In 2013, we ran the first incarnation of the Fellowship programme, which we named to be the Mentorship programme. It was a brilliant precursor to the broader Fellowship programme, and we’re still seeing great things come from the very first School of Data “mentors”.
Ketty’s Story: Evolving through Data Expeditions
Ketty Adoch is a Geographic Information Systems (GIS) specialist based in Kampala, Uganda. In 2013, inspired by a Twitter post about an upcoming online data expedition (School of Data MOOC) on global carbon emissions, Ketty joined Open Knowledge and signed up for the course. Passionate about the environment and feeling the need to expand her skill set, she found the data expedition very useful. Ketty is with the first class of the School of Data fellows.
“What I liked about it is that it involved skill sharing among the participants. I shared my data and mapping skills and learned other skills from my group. I enjoyed it so much that after that I attended three School of Data data expeditions in a row!” Ketty said.
Inspired, Ketty signed up to be a community fellow for the School of Data, and since then has been involved as a facilitator in many online and offline data expeditions and training sessions around the world, leading a mapping training session at the International Conference of CrisisMappers in Nairobi, Kenya in November of 2013. Ketty feels that these sessions have been very successful and through them a lot of interest has been generated about open data and data journalism.
“For most of my sessions, I have shared my knowledge on mapping. What feels rewarding is that afterwards people ask questions about what I shared during the session, and they want to understand more about it. People show genuine interest, and these sessions do create an impact within the communities,” she said.
The sessions have also been a good learning opportunity for Ketty. She also points out that they provide an excellent networking platform for people who want to work in the field of open data.
“You learn a lot of new skills and tools, that’s one thing. Two: you get to network and know where to get help from when you need it. For example, I can now ask for help from some of the other fellows or trainers that I met at these sessions who are proficient in a certain field that I am not so good at,” Ketty explained.
Following the data expeditions, Ketty has been working in collaboration with others on a new national data portal, www.data.ug, which runs using Open Knowledge’s CKAN, and was launched on the 2014 Open Data Day in Uganda. Using the skills she has acquired, she is now focusing on the cleaning, analysing, and visualising some of the datasets to be hosted on the site. She also hopes that through the regular meetings that have been planned this year, they will be able to to teach more data skills, present the available data better, and get the larger community in Uganda involved. Ketty is also building a community of participatory mappers in Uganda, using her GIS skills at Fruits of Thought to train citizen mappers and to develop new tools that put digital cartography within the ordinary person’s reach.
Tarek’s story: building community and teaching data literacy
Tarek Amr is a MSc. graduate in Data Mining and Information Retrieval with a decade of experience in software development. Last year, while preparing his dissertation in the UK, Tarek sought out the School of Data to hone his data visualization skills. Now back in Egypt, Tarek is an Open Knowledge ambassador and one of the first class of School of Data fellows.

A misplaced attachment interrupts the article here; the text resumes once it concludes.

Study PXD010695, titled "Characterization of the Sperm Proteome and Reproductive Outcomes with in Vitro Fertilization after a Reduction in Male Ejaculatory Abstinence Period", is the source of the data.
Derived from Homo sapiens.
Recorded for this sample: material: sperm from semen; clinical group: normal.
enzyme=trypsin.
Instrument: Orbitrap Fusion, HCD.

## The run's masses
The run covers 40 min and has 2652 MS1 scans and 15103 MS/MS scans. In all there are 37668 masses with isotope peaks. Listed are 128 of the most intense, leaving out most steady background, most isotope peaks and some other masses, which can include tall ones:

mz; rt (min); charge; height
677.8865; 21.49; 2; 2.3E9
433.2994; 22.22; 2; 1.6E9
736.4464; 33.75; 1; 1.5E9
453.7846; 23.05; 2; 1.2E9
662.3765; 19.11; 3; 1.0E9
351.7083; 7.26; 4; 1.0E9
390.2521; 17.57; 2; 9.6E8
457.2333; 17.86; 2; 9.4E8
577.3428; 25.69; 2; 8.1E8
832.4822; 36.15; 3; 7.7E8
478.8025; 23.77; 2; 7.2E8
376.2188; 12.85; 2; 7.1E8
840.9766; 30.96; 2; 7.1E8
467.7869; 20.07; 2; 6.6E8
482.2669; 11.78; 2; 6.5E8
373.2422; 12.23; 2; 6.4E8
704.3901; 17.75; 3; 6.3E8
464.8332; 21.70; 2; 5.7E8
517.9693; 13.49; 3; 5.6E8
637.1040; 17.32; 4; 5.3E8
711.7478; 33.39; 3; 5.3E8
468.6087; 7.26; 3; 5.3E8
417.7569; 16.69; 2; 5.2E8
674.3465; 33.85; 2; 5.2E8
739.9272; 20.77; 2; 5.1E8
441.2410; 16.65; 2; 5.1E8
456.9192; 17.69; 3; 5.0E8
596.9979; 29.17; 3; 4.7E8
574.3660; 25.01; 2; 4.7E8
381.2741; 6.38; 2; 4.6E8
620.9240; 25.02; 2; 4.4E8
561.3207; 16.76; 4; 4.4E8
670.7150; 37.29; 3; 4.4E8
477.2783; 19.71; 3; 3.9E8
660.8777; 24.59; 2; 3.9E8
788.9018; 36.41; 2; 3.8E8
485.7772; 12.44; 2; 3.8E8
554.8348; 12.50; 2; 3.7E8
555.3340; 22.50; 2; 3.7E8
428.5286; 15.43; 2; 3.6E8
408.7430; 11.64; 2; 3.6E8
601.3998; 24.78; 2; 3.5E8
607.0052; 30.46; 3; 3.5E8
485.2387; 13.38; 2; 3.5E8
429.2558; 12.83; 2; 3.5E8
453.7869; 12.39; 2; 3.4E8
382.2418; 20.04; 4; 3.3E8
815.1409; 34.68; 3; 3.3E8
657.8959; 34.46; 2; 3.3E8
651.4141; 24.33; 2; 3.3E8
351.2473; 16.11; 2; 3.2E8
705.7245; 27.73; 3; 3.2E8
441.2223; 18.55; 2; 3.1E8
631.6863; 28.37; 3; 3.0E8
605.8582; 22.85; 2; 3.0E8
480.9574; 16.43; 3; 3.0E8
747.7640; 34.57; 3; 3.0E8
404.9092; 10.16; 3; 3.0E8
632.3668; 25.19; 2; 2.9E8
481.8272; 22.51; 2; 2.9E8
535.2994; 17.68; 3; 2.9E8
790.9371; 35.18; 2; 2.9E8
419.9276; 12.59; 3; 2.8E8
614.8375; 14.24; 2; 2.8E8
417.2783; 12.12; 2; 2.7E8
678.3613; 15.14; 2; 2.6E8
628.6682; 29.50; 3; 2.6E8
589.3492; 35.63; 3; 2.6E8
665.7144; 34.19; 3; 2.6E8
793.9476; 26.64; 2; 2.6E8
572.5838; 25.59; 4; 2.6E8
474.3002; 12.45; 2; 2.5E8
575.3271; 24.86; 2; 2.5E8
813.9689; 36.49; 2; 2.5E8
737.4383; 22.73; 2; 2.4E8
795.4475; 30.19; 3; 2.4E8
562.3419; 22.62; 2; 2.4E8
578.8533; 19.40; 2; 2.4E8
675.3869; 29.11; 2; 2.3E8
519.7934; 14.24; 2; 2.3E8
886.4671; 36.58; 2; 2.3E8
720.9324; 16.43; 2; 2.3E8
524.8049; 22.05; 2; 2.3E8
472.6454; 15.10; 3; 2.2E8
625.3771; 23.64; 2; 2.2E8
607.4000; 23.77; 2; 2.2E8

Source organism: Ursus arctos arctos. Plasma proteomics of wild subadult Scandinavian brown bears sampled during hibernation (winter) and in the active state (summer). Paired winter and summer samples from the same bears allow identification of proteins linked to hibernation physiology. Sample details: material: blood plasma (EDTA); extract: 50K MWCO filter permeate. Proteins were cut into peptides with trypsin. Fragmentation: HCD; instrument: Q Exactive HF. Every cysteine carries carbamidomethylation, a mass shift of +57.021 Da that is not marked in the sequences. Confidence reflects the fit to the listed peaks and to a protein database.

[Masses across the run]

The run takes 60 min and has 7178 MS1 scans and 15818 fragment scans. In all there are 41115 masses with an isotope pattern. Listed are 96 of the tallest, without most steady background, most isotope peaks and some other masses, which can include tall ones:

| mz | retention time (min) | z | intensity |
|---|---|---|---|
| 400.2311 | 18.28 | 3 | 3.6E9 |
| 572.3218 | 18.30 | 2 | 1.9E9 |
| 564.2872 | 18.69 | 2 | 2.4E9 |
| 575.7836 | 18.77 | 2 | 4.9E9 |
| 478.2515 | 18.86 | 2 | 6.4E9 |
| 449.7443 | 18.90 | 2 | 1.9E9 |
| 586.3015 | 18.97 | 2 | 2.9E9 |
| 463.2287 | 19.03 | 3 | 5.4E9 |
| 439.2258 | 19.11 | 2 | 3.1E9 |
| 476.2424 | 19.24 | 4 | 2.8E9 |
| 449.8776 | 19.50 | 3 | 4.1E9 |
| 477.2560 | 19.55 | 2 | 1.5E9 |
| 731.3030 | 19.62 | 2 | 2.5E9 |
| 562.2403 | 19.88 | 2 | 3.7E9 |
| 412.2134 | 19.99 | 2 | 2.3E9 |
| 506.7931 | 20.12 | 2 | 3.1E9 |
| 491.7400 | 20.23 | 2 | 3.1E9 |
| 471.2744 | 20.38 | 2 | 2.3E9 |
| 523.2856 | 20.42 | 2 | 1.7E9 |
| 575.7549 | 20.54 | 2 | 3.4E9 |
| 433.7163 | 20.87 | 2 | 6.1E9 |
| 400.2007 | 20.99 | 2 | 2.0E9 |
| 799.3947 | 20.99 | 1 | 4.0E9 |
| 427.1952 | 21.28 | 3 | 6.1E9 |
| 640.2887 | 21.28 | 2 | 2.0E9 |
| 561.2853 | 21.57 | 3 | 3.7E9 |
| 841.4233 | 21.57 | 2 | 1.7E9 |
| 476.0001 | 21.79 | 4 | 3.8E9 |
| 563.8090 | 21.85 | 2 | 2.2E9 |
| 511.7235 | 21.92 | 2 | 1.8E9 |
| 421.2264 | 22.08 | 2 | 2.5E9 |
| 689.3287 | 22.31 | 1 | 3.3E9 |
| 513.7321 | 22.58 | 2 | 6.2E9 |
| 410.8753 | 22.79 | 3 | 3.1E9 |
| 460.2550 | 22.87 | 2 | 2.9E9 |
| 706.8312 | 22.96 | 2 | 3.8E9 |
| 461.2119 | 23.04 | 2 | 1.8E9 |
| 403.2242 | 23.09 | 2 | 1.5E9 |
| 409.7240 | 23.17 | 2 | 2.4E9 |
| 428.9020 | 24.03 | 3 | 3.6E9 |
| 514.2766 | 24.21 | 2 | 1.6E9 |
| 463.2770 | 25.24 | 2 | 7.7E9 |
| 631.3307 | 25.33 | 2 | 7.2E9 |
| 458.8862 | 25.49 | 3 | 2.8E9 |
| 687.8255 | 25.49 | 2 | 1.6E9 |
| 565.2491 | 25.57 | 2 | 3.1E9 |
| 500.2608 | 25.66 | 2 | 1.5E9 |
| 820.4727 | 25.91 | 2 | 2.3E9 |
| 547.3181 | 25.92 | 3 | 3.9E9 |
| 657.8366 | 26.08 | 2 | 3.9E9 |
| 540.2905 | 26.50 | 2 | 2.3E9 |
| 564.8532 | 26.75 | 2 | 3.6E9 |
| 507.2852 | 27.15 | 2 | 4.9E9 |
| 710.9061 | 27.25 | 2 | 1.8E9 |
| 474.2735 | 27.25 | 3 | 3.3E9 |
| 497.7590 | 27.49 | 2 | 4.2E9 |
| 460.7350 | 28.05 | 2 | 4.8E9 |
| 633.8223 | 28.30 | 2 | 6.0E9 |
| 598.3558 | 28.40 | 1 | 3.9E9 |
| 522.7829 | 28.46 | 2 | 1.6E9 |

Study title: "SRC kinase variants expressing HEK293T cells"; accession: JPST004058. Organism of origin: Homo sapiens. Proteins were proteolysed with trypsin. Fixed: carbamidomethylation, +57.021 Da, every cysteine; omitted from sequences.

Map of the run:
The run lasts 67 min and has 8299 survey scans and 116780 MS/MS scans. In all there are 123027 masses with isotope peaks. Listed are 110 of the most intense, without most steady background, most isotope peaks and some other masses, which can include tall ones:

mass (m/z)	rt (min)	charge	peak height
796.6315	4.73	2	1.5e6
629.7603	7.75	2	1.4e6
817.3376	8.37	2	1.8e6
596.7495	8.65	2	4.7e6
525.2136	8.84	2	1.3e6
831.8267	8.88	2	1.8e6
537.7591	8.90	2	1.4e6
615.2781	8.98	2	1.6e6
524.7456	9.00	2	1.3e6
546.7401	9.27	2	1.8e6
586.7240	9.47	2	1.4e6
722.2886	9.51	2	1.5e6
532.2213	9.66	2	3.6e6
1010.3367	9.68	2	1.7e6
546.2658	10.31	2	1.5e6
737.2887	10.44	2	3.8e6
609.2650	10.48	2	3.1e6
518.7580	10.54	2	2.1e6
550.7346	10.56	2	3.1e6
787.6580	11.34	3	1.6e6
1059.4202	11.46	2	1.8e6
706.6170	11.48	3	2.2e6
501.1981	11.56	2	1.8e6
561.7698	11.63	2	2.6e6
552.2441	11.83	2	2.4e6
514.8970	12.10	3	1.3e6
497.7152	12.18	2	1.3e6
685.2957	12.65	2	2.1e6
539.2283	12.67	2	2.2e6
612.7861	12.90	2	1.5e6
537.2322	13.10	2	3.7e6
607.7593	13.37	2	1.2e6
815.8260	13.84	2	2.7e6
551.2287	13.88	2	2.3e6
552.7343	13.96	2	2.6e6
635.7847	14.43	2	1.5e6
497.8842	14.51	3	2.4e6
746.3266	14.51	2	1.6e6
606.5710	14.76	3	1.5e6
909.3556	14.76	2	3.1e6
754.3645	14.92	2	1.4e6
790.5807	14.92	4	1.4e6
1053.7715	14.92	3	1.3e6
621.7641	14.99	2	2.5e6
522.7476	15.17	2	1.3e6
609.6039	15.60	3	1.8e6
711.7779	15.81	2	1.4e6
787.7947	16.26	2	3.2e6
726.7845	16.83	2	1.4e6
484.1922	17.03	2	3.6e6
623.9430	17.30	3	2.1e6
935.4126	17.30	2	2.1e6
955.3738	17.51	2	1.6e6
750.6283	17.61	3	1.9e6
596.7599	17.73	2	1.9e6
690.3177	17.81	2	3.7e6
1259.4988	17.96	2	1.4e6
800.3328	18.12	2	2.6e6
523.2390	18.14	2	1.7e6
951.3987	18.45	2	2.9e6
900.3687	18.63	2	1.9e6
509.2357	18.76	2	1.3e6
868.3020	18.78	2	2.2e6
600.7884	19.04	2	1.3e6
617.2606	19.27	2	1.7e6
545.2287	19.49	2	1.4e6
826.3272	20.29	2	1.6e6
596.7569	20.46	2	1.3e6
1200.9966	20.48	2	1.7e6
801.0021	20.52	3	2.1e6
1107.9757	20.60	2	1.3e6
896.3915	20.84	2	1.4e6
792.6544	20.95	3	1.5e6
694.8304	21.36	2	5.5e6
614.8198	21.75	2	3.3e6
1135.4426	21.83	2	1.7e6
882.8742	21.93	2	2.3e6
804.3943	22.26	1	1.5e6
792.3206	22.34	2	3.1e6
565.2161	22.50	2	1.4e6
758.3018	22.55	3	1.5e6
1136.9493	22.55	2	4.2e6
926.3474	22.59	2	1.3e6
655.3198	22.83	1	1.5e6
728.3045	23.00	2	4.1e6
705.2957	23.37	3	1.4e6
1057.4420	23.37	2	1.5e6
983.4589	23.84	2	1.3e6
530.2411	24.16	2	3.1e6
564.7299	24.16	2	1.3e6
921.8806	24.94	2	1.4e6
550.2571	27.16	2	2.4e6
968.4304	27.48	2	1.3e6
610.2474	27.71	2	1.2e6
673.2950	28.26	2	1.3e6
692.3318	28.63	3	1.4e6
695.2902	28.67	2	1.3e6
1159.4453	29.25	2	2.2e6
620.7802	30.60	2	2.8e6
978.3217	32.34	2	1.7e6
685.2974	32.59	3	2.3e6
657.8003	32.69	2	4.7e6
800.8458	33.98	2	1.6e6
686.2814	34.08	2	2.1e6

As a School of Data mentor, Tarek has hosted data expeditions, workshops, and Open Data Day activities. Using his unique technical and digital media talents, Tarek is transferring knowledge and raising awareness of data skills and their importance for journalism.
“For me, I think the good thing [about these training events] was the networking, and also raising awareness about data journalism, because this term is a bit new. Whenever I speak with people working in the media industry, most of the time they are not really aware of what data journalism is.”
Tarek’s training work has helped grow the burgeoning data journalism community in the Arabic-speaking world. In the fall of 2014, Tarek and a colleague from School of Data hosted a workshop to train Welad El-Balad (a new media organization aiming to advance Egyptian journalism), and since this workshop, Welad El-Balad has been in touch to seek guidance on the creation of an in-house data journalist role.
“From our discussions with the Welad El-Balad team as well as with other journalists in the region, there seems to be a great interest in data-driven journalism. Last year, Al Jazeera and the European Journalism Centre started to translate The Data Journalism Handbook into Arabic. Online and offline Data Expeditions are also helping to introduce journalists and bloggers in the region to the importance of data journalism. Thus, we are looking forward to seeing more newspapers in the region taking serious steps towards establishing their own data teams.”
Through the work of community leaders like Tarek, Open Knowledge Egypt has experienced major growth, lifting open data out of obscurity and into public awareness. Tarek and his colleagues are fostering this awareness by creating Arabic-language tools and training materials to bring open data to a wider range of participants.